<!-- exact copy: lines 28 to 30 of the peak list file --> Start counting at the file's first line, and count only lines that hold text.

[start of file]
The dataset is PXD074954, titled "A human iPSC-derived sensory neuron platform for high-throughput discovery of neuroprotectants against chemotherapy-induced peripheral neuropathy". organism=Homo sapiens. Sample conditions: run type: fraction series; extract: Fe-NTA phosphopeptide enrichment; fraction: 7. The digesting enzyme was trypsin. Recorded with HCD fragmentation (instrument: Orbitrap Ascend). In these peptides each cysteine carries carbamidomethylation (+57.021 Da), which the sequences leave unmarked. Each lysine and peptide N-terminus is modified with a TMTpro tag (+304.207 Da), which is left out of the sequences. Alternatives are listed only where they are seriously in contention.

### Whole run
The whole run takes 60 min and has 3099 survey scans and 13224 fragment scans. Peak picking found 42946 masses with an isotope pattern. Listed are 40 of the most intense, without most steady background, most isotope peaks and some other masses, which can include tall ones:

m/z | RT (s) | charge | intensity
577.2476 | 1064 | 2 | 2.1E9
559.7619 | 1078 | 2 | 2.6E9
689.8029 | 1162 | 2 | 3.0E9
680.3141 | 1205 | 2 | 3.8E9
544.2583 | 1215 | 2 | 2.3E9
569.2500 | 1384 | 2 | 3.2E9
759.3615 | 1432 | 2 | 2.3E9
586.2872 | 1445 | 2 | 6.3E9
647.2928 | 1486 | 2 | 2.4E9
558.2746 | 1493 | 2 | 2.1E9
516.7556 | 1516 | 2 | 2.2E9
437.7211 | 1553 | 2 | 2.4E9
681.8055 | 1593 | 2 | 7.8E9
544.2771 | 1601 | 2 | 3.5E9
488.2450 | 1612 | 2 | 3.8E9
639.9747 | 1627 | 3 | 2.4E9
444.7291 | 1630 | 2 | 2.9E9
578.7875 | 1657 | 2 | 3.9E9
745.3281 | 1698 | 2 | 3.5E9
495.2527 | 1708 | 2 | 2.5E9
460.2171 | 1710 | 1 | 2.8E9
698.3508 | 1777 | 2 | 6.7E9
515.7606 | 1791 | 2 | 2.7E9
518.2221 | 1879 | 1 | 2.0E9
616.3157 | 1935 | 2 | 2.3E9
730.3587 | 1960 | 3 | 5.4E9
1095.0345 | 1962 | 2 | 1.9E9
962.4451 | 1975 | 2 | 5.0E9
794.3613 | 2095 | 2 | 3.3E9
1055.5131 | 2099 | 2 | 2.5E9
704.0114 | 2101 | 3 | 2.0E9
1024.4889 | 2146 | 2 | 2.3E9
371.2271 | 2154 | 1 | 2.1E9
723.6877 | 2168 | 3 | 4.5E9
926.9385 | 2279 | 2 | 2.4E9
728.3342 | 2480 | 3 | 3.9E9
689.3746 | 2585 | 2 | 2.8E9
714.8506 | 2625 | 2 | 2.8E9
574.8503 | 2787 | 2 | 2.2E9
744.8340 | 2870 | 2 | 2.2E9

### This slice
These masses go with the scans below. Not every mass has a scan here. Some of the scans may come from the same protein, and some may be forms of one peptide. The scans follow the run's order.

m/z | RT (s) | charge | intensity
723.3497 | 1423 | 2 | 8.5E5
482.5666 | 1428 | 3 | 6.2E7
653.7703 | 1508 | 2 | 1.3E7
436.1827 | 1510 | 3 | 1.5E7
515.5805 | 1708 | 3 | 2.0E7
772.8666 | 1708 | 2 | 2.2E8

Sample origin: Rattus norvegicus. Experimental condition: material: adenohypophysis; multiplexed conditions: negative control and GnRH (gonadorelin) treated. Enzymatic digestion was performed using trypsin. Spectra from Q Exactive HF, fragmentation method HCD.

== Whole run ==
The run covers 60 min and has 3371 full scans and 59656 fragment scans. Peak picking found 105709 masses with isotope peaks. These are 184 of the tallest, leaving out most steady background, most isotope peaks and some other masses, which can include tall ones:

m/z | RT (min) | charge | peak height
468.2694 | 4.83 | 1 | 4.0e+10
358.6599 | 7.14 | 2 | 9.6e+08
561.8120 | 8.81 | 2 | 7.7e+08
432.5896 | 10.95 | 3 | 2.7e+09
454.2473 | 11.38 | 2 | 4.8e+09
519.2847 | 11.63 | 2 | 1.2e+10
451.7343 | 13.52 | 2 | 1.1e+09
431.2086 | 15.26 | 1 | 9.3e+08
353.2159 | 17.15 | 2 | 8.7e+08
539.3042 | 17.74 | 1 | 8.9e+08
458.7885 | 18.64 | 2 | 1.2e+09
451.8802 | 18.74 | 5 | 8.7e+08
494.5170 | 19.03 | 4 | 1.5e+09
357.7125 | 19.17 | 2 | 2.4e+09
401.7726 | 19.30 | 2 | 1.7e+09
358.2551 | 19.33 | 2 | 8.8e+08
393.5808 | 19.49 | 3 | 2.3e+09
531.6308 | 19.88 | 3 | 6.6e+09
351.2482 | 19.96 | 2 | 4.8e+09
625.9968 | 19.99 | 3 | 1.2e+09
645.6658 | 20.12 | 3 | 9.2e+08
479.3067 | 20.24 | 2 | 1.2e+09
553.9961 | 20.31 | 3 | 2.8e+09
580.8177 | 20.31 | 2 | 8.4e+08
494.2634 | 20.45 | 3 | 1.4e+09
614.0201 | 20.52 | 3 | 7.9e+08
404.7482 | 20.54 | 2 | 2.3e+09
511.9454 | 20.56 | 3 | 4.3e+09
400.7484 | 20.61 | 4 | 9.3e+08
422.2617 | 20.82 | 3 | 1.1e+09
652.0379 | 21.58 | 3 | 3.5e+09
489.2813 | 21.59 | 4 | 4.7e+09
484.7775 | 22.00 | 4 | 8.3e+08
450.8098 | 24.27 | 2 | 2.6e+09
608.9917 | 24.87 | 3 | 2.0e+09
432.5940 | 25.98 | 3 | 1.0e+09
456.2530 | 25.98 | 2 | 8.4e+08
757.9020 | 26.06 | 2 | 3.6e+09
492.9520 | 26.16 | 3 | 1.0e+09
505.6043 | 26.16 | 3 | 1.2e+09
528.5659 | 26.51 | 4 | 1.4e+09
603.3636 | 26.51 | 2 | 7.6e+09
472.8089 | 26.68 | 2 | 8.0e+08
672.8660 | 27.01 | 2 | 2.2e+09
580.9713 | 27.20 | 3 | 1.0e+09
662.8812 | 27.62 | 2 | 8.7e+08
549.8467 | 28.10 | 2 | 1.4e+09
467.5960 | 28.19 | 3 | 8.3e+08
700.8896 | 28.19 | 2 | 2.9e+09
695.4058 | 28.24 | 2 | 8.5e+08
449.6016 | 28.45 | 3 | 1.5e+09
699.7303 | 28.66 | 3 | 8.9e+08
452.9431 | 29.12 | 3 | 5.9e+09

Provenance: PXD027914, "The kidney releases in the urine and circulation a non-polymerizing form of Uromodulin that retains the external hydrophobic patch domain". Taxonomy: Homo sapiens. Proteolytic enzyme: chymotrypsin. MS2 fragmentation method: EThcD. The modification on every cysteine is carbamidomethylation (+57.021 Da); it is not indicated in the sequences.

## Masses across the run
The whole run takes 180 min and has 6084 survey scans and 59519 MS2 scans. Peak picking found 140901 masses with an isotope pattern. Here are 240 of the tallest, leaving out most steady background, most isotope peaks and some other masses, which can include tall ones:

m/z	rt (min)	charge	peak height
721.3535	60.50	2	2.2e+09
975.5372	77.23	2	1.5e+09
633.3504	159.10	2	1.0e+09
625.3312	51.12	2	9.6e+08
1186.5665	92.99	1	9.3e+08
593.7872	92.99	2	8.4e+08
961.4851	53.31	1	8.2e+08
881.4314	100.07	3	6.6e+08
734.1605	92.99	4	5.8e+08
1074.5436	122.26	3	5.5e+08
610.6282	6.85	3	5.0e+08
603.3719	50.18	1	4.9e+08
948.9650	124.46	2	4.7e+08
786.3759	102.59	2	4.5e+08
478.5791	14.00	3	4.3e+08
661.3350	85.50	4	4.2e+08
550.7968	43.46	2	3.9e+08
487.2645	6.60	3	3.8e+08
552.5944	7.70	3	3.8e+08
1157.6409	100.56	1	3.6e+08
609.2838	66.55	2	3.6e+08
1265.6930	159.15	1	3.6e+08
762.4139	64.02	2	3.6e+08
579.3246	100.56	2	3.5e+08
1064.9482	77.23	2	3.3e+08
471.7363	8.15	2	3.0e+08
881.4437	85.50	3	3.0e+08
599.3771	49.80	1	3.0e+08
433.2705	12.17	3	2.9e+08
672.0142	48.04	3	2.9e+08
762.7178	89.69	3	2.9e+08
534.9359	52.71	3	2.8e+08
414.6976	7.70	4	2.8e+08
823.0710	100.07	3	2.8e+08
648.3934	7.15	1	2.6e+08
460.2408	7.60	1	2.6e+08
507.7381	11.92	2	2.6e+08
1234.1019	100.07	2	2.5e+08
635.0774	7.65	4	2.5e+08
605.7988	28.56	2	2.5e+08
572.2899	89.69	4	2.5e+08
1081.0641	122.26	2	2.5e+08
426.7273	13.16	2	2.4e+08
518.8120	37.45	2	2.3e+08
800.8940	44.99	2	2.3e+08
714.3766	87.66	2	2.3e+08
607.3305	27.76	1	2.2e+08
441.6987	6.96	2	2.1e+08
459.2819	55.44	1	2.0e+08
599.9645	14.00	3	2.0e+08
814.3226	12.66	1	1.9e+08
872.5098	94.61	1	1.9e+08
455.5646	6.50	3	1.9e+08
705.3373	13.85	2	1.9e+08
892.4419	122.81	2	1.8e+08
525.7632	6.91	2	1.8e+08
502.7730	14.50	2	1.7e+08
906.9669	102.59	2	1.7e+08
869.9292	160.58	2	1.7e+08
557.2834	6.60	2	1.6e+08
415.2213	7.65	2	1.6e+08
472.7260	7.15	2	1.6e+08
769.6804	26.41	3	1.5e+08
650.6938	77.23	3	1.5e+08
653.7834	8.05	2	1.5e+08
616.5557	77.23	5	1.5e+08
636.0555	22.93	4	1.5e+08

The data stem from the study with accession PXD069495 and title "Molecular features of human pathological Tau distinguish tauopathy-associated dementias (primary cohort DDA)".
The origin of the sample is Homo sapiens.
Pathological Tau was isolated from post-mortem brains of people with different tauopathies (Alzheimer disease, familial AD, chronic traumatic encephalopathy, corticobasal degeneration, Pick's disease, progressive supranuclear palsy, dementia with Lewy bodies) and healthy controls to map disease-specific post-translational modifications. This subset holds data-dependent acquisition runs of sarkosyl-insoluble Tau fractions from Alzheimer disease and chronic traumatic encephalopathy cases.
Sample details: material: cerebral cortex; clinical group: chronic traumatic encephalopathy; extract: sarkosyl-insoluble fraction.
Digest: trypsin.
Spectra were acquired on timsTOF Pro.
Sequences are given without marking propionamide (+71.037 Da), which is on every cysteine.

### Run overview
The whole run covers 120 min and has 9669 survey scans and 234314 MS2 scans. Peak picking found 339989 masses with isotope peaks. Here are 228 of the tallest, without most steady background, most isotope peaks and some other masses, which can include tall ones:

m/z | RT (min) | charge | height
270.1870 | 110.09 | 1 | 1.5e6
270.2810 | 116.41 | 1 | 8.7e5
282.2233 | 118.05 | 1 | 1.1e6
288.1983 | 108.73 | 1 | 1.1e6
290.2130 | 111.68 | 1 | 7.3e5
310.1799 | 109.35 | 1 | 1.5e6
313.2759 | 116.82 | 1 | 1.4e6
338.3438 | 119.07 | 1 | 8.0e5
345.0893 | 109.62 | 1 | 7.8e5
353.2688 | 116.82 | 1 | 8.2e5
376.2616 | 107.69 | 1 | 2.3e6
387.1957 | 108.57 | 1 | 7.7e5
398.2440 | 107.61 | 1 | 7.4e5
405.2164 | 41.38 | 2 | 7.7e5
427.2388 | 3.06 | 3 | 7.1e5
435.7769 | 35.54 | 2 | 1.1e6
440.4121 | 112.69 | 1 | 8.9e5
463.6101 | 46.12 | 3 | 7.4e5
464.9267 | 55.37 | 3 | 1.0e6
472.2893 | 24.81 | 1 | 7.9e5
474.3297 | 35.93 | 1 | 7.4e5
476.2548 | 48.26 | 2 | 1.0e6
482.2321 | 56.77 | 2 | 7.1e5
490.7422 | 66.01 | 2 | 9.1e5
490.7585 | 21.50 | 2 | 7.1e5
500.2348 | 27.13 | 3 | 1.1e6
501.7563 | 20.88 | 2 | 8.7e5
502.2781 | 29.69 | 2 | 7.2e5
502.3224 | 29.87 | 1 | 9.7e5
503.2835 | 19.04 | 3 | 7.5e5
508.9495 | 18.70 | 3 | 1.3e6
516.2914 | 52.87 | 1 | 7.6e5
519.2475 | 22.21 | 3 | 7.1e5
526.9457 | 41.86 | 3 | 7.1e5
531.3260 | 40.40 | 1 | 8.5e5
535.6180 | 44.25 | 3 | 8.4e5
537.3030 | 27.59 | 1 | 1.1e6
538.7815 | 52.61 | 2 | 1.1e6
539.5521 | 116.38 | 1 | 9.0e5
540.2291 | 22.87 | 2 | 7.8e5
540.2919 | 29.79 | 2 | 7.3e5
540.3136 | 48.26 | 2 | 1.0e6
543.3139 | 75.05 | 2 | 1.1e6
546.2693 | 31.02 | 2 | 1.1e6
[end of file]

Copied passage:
518.2221 | 1879 | 1 | 2.0E9
616.3157 | 1935 | 2 | 2.3E9
730.3587 | 1960 | 3 | 5.4E9